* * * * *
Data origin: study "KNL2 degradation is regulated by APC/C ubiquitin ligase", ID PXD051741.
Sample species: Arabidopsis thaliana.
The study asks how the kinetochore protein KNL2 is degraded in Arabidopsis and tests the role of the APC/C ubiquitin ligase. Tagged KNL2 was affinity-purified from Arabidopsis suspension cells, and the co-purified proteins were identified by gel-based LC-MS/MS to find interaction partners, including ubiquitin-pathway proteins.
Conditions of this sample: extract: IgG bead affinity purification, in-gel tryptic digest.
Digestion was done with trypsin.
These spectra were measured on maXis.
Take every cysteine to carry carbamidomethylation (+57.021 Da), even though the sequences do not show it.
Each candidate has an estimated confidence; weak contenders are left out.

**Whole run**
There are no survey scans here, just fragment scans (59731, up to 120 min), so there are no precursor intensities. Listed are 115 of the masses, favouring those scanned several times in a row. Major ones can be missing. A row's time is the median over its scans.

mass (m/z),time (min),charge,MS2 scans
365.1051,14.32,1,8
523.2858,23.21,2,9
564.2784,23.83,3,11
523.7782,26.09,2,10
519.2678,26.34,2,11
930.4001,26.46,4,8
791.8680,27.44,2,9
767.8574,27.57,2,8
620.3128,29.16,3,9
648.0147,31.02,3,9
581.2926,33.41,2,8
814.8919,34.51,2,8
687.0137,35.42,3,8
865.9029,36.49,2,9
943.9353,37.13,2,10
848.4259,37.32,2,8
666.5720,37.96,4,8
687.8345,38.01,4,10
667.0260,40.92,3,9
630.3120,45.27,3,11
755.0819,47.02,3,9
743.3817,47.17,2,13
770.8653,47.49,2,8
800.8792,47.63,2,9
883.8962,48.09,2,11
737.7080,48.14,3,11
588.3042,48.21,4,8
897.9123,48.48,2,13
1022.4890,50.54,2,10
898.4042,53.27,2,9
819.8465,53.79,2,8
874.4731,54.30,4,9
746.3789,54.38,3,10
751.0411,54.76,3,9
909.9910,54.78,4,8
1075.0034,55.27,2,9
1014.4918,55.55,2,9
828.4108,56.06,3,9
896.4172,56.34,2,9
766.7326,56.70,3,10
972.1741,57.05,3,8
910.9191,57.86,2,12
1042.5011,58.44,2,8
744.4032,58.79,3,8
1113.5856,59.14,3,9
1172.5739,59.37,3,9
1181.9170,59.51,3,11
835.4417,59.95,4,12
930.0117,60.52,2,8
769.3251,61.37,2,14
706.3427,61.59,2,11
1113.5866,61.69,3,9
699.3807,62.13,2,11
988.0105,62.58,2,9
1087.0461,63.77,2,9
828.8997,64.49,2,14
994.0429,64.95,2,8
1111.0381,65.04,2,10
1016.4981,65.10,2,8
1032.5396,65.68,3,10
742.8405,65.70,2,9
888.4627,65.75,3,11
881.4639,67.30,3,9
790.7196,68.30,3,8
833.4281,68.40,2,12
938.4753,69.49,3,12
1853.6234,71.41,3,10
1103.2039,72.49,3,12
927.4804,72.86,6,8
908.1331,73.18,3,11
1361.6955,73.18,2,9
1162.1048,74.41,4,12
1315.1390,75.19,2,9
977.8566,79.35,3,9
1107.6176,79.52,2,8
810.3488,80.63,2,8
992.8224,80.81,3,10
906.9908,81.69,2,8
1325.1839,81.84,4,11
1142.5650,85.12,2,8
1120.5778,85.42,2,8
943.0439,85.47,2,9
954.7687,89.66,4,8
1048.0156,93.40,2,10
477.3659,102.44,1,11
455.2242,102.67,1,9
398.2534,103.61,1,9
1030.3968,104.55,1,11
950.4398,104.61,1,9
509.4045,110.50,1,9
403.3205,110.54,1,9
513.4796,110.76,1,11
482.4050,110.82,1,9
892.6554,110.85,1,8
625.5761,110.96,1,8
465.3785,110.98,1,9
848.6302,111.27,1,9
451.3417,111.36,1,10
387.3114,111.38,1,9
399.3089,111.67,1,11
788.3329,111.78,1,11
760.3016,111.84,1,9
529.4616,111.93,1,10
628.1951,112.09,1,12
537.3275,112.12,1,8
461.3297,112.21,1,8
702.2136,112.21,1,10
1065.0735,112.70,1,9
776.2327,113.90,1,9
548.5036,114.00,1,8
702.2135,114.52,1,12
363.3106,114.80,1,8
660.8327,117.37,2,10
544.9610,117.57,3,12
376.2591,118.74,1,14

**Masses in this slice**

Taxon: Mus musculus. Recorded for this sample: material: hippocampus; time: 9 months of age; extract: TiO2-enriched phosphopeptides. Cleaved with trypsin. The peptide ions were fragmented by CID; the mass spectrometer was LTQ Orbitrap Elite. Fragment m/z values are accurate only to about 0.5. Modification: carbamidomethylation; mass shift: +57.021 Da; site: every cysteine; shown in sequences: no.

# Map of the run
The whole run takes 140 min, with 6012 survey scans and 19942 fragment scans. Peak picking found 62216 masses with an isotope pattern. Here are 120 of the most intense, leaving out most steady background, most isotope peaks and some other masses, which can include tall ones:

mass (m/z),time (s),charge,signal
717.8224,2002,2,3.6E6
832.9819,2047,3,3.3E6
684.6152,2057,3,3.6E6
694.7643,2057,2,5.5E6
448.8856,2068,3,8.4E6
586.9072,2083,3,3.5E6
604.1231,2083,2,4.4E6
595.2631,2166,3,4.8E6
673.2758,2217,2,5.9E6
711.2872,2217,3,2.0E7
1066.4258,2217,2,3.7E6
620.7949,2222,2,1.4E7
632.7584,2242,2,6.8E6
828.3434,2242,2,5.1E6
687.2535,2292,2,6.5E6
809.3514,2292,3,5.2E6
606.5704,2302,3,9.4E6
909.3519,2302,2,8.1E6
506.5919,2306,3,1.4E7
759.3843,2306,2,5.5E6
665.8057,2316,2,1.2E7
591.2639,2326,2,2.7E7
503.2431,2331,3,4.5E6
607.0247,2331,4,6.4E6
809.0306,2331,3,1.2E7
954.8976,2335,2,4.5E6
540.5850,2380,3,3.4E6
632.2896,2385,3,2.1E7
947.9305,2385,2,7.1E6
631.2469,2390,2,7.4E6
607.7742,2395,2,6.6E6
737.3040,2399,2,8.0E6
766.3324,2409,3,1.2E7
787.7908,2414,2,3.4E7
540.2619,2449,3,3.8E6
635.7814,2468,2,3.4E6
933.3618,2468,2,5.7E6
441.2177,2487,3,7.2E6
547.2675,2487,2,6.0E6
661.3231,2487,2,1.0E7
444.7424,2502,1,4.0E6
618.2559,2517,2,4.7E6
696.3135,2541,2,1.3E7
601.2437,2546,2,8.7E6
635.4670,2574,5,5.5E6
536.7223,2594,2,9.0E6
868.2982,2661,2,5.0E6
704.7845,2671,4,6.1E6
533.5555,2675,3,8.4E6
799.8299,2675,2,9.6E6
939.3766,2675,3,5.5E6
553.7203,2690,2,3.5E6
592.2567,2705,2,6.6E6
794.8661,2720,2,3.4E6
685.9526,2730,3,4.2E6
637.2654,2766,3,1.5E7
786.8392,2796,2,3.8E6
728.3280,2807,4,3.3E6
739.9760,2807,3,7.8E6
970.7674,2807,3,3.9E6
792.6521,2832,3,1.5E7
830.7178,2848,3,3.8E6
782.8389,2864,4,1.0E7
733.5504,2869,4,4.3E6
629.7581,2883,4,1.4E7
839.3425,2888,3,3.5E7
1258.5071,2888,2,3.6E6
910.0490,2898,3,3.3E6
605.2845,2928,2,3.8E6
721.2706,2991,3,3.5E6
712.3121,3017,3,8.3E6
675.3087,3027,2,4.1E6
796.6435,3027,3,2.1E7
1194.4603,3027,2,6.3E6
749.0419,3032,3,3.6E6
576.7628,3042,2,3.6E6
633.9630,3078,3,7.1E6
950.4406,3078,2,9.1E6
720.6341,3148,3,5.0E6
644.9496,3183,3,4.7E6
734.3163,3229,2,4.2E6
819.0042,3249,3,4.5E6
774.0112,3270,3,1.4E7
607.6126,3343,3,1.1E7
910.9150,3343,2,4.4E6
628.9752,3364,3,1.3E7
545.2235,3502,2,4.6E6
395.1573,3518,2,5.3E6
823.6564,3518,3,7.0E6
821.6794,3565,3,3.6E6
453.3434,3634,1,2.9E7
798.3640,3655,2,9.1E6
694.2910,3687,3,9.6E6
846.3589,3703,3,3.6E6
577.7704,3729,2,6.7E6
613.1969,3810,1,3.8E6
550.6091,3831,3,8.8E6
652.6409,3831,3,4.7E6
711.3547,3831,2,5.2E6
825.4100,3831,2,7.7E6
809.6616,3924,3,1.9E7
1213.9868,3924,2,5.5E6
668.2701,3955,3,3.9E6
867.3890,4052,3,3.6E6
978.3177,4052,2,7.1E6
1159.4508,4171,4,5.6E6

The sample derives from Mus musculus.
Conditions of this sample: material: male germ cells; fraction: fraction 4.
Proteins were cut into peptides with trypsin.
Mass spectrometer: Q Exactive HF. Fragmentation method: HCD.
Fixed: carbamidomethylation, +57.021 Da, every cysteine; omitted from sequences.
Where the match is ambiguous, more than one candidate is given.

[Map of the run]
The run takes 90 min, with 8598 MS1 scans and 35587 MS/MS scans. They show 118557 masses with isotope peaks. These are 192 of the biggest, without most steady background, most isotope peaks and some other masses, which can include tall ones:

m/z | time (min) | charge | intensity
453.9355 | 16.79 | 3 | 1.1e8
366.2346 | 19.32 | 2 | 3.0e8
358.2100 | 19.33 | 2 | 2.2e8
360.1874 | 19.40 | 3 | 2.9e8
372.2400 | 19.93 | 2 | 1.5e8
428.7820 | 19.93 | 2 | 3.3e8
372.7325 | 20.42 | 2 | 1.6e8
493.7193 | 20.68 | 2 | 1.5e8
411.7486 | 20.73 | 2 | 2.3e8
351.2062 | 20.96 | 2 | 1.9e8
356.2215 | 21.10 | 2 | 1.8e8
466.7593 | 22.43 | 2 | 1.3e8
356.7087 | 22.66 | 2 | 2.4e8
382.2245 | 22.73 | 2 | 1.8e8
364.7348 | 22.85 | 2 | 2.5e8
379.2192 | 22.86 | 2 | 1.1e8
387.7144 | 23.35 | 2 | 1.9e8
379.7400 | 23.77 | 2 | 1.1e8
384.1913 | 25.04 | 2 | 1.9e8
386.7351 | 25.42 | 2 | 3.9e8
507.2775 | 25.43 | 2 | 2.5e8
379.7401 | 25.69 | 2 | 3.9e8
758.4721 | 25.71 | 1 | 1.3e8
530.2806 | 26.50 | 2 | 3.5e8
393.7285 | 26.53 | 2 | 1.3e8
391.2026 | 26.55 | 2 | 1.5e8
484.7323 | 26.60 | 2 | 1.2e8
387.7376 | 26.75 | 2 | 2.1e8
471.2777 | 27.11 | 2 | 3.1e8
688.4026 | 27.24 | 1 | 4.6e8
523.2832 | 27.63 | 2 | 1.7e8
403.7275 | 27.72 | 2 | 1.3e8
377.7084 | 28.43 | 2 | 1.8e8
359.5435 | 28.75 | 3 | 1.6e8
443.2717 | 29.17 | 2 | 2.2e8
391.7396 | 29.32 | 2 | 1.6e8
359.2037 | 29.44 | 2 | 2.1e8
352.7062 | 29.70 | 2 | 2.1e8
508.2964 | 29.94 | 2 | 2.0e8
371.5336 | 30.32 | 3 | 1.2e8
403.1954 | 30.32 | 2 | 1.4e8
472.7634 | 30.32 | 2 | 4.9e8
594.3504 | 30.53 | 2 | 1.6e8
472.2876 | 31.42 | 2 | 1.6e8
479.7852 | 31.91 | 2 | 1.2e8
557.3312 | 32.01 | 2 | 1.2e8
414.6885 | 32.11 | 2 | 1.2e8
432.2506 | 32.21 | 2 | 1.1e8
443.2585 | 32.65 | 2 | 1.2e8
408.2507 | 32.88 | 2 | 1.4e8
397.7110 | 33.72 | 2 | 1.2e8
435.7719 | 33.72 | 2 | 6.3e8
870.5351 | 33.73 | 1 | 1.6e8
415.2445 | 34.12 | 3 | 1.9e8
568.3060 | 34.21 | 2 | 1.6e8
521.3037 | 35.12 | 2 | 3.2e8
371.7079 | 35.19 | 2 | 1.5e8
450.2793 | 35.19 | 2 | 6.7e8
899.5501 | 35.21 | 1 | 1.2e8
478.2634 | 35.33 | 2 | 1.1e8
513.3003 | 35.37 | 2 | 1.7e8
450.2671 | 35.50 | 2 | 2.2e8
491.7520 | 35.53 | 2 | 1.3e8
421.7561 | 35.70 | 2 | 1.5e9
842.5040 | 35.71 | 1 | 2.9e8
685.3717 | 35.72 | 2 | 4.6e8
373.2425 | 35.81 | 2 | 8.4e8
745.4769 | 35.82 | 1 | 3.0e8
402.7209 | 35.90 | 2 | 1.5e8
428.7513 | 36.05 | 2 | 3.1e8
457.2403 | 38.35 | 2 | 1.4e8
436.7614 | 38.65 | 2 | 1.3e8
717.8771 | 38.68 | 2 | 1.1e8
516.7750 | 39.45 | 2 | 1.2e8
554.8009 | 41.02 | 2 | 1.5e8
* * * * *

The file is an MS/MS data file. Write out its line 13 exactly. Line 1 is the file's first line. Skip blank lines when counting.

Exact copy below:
523.2858,23.21,2,9